J.W. Anderson: I would say I work very emotionally; I have a very compulsive way of working, where I love something to the moment I am sick of it. I have no addiction outside of work, so my addiction is that process.
you have to let yourself open up to the idea of wrongness. as a designer you want to evolve, and you can’t really evolve without criticism
DD: You said after menswear that you want to take things in a more relaxed direction. Is this going to come out in the womenswear show?
J.W. Anderson: I hope so; the next womenswear collection was about harnessing ideas and taking them forward. We’re relaxed in terms of the casting; the overall vibe is going to have an awkward beauty. I want it to have a feeling of overall relaxation. I think this collection might be a little bit more feminine, weirdly.
Sometimes people are curious to know how we do all of it, but ultimately you do it because it’s the only thing that keeps you going.
I find it very difficult to see the boundary between womenswear and menswear. It’s bizarre the ways in which society reacts; they find it difficult to comprehend seeing parts of the body on a man. I think it’s fascinating. I’ve never gone out to do anything controversial, I find it mundane that people think that; there are a lot easier things out there to provoke a reaction.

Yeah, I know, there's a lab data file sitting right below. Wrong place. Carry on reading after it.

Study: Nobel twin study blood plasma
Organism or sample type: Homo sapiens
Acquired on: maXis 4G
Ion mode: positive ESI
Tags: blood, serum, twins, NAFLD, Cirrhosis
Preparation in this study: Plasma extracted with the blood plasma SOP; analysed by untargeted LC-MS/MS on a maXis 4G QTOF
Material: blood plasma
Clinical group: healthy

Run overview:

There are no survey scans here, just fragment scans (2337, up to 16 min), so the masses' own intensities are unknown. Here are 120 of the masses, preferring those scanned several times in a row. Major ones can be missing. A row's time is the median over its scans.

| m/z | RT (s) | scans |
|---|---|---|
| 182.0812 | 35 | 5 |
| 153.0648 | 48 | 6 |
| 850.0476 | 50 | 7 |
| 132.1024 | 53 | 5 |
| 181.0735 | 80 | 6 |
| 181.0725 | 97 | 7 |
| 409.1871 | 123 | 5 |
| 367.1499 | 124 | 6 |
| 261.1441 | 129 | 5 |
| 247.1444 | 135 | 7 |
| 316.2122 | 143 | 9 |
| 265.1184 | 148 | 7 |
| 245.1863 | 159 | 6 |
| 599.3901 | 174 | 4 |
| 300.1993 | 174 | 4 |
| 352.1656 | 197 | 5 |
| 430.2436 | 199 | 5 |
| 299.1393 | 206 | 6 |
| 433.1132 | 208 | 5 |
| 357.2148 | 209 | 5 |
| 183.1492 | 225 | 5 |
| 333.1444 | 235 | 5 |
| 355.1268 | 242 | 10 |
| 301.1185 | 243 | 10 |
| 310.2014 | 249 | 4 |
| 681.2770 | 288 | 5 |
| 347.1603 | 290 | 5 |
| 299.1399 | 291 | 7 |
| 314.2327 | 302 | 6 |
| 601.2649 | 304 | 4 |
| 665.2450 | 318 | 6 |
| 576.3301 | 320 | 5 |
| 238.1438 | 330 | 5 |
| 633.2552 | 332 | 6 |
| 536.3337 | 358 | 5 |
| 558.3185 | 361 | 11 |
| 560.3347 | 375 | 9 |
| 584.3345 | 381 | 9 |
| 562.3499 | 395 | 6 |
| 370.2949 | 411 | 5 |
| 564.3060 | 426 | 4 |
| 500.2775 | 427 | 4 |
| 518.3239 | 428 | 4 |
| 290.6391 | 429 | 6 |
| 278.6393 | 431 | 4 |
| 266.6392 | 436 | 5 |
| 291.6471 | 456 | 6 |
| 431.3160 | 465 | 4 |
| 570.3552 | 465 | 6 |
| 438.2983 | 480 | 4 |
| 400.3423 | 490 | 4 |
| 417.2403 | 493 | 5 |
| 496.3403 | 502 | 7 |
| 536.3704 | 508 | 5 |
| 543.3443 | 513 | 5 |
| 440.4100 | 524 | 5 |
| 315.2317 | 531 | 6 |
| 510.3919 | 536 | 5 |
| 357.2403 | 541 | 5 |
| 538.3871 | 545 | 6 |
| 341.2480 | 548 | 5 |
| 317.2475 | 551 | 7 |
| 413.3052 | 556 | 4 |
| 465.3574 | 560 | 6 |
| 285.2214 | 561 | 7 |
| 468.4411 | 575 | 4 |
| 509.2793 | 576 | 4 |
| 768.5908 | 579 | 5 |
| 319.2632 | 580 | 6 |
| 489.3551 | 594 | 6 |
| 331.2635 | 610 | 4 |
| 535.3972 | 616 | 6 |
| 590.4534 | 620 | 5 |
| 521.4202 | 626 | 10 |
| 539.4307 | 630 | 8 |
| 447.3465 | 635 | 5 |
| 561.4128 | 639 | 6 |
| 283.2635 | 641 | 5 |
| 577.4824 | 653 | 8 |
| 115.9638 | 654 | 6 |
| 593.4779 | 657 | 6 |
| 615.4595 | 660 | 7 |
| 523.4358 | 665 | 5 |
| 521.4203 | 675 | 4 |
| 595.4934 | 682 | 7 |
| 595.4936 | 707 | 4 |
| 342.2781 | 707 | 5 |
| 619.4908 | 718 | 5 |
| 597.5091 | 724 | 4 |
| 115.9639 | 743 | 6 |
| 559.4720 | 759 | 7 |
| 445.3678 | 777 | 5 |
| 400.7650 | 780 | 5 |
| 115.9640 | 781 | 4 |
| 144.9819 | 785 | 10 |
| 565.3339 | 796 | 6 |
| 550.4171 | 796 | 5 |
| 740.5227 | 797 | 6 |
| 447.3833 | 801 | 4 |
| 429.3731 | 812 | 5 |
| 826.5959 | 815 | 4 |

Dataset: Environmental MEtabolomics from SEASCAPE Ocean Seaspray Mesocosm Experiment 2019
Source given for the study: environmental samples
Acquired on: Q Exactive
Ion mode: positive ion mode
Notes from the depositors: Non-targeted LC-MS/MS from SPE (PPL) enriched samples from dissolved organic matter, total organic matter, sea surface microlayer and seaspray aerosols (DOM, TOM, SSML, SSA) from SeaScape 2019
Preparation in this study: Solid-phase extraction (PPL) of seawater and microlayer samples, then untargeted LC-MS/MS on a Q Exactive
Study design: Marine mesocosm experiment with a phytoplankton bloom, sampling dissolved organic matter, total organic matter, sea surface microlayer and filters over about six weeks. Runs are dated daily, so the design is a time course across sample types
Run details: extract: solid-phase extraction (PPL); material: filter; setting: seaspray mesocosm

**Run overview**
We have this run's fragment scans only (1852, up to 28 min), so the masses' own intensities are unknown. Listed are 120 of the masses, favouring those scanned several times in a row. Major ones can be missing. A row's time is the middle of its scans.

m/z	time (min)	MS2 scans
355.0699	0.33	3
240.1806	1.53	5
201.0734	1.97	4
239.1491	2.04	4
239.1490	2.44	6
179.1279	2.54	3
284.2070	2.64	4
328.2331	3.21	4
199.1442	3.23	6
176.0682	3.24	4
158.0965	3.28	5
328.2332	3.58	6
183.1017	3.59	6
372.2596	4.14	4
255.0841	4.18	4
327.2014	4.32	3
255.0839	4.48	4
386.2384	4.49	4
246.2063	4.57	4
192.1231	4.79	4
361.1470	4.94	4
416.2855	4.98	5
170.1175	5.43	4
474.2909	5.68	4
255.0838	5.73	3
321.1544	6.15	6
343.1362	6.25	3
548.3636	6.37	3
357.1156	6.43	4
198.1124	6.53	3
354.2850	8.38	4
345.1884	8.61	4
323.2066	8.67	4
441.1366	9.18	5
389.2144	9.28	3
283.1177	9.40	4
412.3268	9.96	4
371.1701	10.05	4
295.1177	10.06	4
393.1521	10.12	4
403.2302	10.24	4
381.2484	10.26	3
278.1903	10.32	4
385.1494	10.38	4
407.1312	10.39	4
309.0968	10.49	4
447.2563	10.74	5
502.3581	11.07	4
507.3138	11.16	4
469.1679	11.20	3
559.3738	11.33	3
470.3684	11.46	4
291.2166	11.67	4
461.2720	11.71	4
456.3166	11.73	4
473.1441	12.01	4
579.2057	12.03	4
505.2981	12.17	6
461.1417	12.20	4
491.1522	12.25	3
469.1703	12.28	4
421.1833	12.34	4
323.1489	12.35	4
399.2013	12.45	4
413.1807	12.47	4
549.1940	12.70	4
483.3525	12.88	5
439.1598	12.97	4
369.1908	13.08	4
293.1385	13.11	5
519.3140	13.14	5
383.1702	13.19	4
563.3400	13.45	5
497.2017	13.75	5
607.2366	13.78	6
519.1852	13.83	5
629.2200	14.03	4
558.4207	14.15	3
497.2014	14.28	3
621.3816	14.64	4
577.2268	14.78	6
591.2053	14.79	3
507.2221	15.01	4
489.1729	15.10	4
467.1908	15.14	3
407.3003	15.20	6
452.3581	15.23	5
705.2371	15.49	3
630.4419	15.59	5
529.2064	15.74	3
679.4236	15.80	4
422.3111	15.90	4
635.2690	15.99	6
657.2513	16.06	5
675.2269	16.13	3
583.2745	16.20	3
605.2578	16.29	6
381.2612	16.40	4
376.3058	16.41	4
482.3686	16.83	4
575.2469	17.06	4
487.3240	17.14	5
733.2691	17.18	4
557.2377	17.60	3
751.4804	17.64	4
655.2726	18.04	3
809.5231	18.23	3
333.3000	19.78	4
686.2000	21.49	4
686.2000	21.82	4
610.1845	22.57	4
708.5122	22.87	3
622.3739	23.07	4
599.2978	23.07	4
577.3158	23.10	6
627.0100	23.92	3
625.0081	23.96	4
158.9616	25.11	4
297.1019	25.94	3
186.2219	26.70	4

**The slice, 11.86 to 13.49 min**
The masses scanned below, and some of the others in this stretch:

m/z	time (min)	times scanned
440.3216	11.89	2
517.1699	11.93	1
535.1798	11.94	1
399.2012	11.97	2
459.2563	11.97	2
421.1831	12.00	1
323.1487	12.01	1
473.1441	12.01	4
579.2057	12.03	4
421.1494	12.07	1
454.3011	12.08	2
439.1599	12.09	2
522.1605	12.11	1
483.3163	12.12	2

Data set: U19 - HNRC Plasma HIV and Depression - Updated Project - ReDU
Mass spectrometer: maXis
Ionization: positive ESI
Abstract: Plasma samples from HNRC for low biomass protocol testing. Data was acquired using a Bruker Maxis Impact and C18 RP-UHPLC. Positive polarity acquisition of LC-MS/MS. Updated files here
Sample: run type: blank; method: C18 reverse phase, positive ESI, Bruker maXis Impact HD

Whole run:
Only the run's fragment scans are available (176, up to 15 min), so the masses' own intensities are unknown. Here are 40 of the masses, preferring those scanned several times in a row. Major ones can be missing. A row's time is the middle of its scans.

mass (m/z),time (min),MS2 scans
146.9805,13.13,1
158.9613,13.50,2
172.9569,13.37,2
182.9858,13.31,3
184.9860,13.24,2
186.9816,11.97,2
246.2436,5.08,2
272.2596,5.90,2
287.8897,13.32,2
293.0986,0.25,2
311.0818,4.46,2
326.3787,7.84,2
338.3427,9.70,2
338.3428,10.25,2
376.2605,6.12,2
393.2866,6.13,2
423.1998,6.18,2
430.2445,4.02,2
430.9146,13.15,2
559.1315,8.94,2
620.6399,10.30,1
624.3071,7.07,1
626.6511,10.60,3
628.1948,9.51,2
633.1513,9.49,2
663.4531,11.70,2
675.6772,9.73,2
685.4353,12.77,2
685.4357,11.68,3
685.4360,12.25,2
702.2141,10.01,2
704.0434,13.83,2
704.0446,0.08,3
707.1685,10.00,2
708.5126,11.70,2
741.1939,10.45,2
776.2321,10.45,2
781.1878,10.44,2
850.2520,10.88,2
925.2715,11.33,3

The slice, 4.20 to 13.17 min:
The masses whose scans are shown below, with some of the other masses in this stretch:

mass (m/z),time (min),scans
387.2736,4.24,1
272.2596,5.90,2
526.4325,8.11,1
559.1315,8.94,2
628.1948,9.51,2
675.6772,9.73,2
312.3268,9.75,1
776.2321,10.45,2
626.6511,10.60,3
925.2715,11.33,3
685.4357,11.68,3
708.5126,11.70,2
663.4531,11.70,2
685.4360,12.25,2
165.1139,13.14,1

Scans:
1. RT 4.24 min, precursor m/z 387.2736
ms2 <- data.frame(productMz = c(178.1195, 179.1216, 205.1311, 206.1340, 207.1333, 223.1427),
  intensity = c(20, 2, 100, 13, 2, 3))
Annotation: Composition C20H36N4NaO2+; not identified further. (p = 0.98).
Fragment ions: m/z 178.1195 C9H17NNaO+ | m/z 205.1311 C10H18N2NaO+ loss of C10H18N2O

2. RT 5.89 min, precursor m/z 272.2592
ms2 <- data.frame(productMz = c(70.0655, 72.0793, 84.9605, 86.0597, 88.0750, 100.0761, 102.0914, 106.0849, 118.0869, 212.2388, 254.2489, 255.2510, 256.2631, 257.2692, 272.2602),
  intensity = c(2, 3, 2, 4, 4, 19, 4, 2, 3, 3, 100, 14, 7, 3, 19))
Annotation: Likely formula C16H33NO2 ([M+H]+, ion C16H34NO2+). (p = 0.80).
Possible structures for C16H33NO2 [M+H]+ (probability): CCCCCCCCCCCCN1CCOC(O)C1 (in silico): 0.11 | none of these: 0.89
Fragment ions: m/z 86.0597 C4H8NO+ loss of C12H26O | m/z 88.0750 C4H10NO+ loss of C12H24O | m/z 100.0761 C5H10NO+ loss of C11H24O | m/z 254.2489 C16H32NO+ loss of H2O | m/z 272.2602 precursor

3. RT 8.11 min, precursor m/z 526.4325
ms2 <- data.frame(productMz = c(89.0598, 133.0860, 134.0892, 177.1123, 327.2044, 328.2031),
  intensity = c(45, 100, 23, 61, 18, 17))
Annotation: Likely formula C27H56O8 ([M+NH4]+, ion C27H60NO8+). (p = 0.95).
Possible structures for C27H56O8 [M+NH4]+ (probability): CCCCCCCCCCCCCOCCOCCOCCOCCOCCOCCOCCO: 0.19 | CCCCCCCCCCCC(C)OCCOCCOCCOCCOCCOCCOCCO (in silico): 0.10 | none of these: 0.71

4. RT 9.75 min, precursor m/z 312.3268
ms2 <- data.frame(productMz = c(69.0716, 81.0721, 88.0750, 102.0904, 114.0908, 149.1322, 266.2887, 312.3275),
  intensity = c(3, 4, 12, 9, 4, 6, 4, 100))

DD: I think people are interested in the psychology or social aspects of clothing, and I think that’s something that comes through in your work.
J.W. Anderson: There’s recently been this debate about pre-collections, many collections, and when I first thought about it, I thought why? Why is there such an anti-feeling? For me, a collection is a collection whether it is a look book or a show. I feel like if you have balance in life you have to be consumed by your job, because ultimately it will never be a job; it will never be something that you feel you’re working on. You need that on-going dialogue.
I will never see fashion as an art form. I see it as being more mechanical.
I don’t think of it as being commercial, I think that’s the wrong approach. Sometimes we forget that we live in a time that is economically not what it was, not as frivolous as it was.
I will never see fashion as an art form. I see it as more mechanical. You cannot compare an artist to a designer; I think it’s a very different proposition. Both are commerce now, from what they used to be, but fashion is reduced, art doesn’t necessarily happen that way. It doesn’t get reduced, it exceeds in value. I wouldn’t want it be an artist, but I like the idea that there is a shelf life to it - you have to harness this moment.
DD: Do you think that with the pressure of the collections, to still have an emotional attachment is a struggle in itself?
J.W. Anderson: I think you need struggle. If you don’t have it then you’re not going to produce anything, because you have nothing to fight for. You can never feel like you have too much money, you can never feel like you have too much creativity. You have to feel like you are fighting for something, because the minute you have everything you lose the will; it becomes nothing.
I think that’s what design, in theory, should be about; it should be about contribution. In a weird way, giving. There is something I love about telling the story and not even yourself knowing what is next to come. That’s exciting. But maybe not…